Cybercrime is a real and growing problem. As the internet grows, so do the numbers of people ready to able and exploit its vulnerabilities.
You've been hacked
"With my method, I would start off from a very weak server - logistics or something. And then I would exploit what they call the trust relationship," says Gary McKinnon, a 42-year-old British computer systems administrator, more famously known as the hacker accused by the US of perpetrating the biggest military computer hack of all time.
"Other military systems trust you if you're already coming from another military IP address, and that's how you sort of leverage your access and go up the ladder. If you wanted to infiltrate the Pentagon directly, you probably couldn't do it. But, because I went in a roundabout manner throughout the military systems, the Pentagon trusted me. That was their weakness."
McKinnon is at his London residence and I'm interviewing him over the phone. Email or any other form of Internet-based communication is strictly off the cards since he is not allowed any Internet access at all as part of his bail conditions. Ever since he was caught in November 2002 by the National High Tech Crime Unit (later absorbed by the Serious Organised Crime Agency), McKinnon has been fighting extradition to the US, where he could face up to 70 years in prison.
At the time of writing, he was getting ready to appeal to the House of Lords starting on 16 June. "If I were to win the case, I think I'm correct in saying that the Americans can't appeal further than that. So that would be party time," he says.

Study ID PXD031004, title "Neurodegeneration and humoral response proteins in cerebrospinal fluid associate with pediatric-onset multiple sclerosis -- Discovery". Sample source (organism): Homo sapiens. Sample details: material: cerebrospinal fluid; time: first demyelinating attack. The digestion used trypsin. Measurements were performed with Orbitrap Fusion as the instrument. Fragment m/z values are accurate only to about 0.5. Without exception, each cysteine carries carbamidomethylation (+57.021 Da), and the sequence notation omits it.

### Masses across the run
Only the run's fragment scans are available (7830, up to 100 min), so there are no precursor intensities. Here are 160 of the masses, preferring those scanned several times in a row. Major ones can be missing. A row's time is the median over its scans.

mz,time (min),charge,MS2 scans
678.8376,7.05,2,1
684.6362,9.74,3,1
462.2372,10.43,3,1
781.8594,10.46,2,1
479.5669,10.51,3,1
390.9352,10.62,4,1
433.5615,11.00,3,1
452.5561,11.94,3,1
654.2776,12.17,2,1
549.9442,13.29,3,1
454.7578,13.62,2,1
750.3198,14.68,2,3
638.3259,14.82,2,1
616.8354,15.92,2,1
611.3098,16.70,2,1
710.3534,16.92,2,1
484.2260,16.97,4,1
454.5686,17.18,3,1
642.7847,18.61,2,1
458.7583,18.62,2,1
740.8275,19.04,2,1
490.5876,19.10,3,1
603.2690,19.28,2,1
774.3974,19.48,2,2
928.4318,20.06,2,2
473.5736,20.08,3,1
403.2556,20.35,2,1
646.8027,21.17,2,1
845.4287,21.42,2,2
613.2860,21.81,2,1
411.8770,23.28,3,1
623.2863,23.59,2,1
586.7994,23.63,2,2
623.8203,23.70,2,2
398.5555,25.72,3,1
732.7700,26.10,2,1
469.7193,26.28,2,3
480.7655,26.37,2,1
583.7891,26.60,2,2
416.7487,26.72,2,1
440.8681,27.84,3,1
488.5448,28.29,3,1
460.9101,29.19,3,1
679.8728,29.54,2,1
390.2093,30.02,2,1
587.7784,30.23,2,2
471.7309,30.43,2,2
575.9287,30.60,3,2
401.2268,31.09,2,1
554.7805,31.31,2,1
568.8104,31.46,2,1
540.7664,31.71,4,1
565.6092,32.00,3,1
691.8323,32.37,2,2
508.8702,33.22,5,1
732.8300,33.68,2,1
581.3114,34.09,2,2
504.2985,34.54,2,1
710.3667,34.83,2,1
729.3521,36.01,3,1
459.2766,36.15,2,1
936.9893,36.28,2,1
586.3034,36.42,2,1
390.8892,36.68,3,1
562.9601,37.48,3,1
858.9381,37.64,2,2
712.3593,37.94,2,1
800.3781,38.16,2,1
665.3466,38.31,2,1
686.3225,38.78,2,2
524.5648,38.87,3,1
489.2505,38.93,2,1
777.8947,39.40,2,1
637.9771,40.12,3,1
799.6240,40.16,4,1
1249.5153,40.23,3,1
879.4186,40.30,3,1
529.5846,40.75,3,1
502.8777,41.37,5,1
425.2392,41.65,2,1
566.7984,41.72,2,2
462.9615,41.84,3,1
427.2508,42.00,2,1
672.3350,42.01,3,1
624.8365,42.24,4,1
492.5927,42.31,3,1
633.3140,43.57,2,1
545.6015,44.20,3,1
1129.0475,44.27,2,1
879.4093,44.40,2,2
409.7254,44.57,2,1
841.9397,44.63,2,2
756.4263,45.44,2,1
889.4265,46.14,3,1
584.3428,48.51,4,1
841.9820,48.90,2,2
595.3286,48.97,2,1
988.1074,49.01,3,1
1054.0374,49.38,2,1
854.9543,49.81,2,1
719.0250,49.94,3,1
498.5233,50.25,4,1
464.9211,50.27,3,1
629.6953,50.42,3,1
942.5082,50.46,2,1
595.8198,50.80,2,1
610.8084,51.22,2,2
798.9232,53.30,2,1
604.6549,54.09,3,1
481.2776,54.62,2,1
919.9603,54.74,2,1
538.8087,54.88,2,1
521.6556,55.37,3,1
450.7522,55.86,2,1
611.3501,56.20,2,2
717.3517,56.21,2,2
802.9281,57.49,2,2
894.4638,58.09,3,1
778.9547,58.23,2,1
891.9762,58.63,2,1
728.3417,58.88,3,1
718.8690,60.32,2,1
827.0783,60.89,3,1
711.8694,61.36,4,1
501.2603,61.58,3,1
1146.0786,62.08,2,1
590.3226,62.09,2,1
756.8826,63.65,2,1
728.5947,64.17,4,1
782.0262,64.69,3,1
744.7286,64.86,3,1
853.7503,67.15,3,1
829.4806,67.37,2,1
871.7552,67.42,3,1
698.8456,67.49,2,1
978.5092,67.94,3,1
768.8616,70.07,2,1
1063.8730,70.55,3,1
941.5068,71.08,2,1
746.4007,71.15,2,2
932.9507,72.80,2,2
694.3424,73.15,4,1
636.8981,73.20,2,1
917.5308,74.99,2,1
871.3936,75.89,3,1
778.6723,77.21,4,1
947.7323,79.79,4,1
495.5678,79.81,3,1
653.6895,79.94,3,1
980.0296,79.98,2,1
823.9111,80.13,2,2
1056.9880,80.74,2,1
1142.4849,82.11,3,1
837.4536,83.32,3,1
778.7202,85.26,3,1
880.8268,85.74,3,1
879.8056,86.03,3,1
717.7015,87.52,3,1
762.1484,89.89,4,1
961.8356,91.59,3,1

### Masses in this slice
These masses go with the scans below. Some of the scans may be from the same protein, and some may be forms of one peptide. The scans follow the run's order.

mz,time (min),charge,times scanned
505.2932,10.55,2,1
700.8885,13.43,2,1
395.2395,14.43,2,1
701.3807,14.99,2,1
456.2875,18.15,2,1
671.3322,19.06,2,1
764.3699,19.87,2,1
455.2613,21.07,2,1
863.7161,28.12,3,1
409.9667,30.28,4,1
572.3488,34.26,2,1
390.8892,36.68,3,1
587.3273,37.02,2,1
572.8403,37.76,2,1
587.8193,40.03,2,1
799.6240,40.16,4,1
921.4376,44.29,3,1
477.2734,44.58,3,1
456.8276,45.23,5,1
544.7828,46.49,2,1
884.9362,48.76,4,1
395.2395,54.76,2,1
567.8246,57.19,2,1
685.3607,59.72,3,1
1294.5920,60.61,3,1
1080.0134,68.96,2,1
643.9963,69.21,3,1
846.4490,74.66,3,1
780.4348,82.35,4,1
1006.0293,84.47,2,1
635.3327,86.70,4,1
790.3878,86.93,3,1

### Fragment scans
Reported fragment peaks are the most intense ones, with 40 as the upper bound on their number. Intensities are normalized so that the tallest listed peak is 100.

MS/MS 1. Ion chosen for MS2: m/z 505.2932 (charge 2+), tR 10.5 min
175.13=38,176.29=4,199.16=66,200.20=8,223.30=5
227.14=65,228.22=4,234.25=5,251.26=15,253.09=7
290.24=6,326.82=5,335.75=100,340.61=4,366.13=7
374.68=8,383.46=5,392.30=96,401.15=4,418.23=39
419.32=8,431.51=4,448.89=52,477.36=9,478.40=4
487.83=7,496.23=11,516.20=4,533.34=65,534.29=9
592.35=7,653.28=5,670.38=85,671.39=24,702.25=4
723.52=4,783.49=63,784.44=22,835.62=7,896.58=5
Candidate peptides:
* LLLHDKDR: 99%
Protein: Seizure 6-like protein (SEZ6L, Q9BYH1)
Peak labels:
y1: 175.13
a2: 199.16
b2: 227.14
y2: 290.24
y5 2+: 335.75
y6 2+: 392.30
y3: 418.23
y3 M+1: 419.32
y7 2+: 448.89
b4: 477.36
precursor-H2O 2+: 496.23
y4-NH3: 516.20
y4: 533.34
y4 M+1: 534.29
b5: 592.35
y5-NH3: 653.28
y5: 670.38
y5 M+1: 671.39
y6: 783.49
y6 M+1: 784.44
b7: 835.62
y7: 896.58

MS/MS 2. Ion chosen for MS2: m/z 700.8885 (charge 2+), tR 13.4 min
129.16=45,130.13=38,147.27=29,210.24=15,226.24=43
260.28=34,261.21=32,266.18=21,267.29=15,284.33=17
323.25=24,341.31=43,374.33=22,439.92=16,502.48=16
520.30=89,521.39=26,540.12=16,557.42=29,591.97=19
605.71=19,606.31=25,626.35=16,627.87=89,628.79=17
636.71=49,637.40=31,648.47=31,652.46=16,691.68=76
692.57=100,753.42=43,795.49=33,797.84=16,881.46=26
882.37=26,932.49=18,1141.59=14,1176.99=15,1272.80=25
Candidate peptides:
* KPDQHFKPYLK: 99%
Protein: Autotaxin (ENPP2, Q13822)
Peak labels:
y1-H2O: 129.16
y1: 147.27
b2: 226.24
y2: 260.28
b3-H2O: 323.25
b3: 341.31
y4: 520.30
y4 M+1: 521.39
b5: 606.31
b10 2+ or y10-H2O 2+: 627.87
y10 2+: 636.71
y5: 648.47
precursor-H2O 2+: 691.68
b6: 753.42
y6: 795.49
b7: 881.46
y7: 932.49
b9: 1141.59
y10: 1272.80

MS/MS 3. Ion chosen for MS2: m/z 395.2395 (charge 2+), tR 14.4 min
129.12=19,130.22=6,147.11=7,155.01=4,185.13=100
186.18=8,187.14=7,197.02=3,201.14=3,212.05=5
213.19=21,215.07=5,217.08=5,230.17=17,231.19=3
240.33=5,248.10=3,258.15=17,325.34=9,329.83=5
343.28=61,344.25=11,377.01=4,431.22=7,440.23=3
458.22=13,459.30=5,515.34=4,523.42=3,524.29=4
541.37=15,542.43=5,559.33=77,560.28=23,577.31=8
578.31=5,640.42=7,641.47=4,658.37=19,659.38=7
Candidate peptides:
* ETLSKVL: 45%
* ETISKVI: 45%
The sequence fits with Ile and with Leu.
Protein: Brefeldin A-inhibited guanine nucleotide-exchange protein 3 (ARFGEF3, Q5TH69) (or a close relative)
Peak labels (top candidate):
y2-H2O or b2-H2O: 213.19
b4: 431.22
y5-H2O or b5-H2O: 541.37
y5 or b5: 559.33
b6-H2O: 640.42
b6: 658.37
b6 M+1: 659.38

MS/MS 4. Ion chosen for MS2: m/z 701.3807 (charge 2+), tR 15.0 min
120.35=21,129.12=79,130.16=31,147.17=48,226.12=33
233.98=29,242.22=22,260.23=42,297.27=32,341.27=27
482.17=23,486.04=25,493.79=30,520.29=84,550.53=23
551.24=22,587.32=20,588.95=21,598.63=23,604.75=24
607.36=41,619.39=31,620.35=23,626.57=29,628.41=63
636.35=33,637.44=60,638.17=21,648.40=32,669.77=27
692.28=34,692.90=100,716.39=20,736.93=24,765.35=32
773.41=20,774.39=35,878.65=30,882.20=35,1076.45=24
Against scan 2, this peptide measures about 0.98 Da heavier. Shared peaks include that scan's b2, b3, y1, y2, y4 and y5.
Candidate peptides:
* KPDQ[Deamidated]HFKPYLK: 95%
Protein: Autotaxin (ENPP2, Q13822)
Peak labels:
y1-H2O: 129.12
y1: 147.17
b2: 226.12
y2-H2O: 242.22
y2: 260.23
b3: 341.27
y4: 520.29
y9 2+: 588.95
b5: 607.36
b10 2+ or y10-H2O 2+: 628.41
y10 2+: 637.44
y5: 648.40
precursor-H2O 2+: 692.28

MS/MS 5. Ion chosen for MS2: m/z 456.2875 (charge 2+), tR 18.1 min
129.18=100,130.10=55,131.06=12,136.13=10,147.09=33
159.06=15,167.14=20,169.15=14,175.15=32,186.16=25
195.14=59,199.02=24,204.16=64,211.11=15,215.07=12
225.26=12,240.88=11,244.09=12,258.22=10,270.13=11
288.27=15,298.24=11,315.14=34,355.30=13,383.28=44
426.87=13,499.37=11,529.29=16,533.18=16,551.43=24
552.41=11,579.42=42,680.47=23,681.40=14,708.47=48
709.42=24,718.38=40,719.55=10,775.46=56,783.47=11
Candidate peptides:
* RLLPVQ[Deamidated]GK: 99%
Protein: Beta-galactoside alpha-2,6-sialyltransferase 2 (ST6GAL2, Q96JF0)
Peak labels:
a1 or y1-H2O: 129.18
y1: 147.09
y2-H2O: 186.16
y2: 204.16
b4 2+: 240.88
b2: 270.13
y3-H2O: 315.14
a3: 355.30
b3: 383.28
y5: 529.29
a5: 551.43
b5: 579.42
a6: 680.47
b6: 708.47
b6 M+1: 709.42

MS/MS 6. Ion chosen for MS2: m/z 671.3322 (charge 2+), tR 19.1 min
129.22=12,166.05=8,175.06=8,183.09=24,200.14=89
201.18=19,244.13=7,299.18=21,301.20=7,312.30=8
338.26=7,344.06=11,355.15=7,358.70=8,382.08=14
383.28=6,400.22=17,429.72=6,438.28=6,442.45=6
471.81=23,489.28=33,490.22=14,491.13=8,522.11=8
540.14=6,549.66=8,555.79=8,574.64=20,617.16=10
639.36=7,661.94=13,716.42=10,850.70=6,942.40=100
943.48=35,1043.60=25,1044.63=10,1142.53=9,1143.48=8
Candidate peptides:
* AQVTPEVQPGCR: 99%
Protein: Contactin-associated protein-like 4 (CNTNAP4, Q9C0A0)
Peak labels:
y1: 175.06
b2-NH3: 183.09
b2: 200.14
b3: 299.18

If he is not successful, he will face extradition to the US within four weeks of the hearing, unless he decides to lodge a final appeal with the European Court of Human Rights.
Like in any other legal case, there are two sides of the story. According to the American prosecutors seeking to trial McKinnon for 20 different charges, he stole computer files, accessed sensitive information that might have been useful to an enemy, intentionally damaged a computer and interfered with maritime navigation equipment in New Jersey. He also turned the US military district of Washington inoperable - they claim - which took $700,000 to repair.
Then there's Gary's take on why he's being chased: "America is passing a lot of cyber terrorism laws at the moment and, in a way, they need a so-called poster boy to prove that it really is possible [to threaten homeland security via cyber attacks]. All I'm guilty of is unauthorised access and, for that, in this country I'd get a year in prison - or perhaps not even that, maybe six months' community service."
Black or white?
If you are to believe Gary's recount of events, in the five years or so during which he infiltrated the multiple military and NASA networks he acted as what in hacking circles is known as a 'white hat hacker'. That implies he never meant to delete, modify or steal any of the files he accessed; just to look at them.
He insists he was never politically motivated. Instead, he was trying to find evidence to prove whether there was any substance to a number of conspiracy theories involving alleged UFO cover-ups and the intentional suppression of free energy technology.
"I know a lot of people laugh at the UFO scenario, but there are a lot of very serious men and women, many of them in the military. There's one group [called the Disclosure Project] that has 400 expert witnesses who say they do have this technology, which has been reverse-engineered from captured or shot-down extraterrestrial craft," says McKinnon.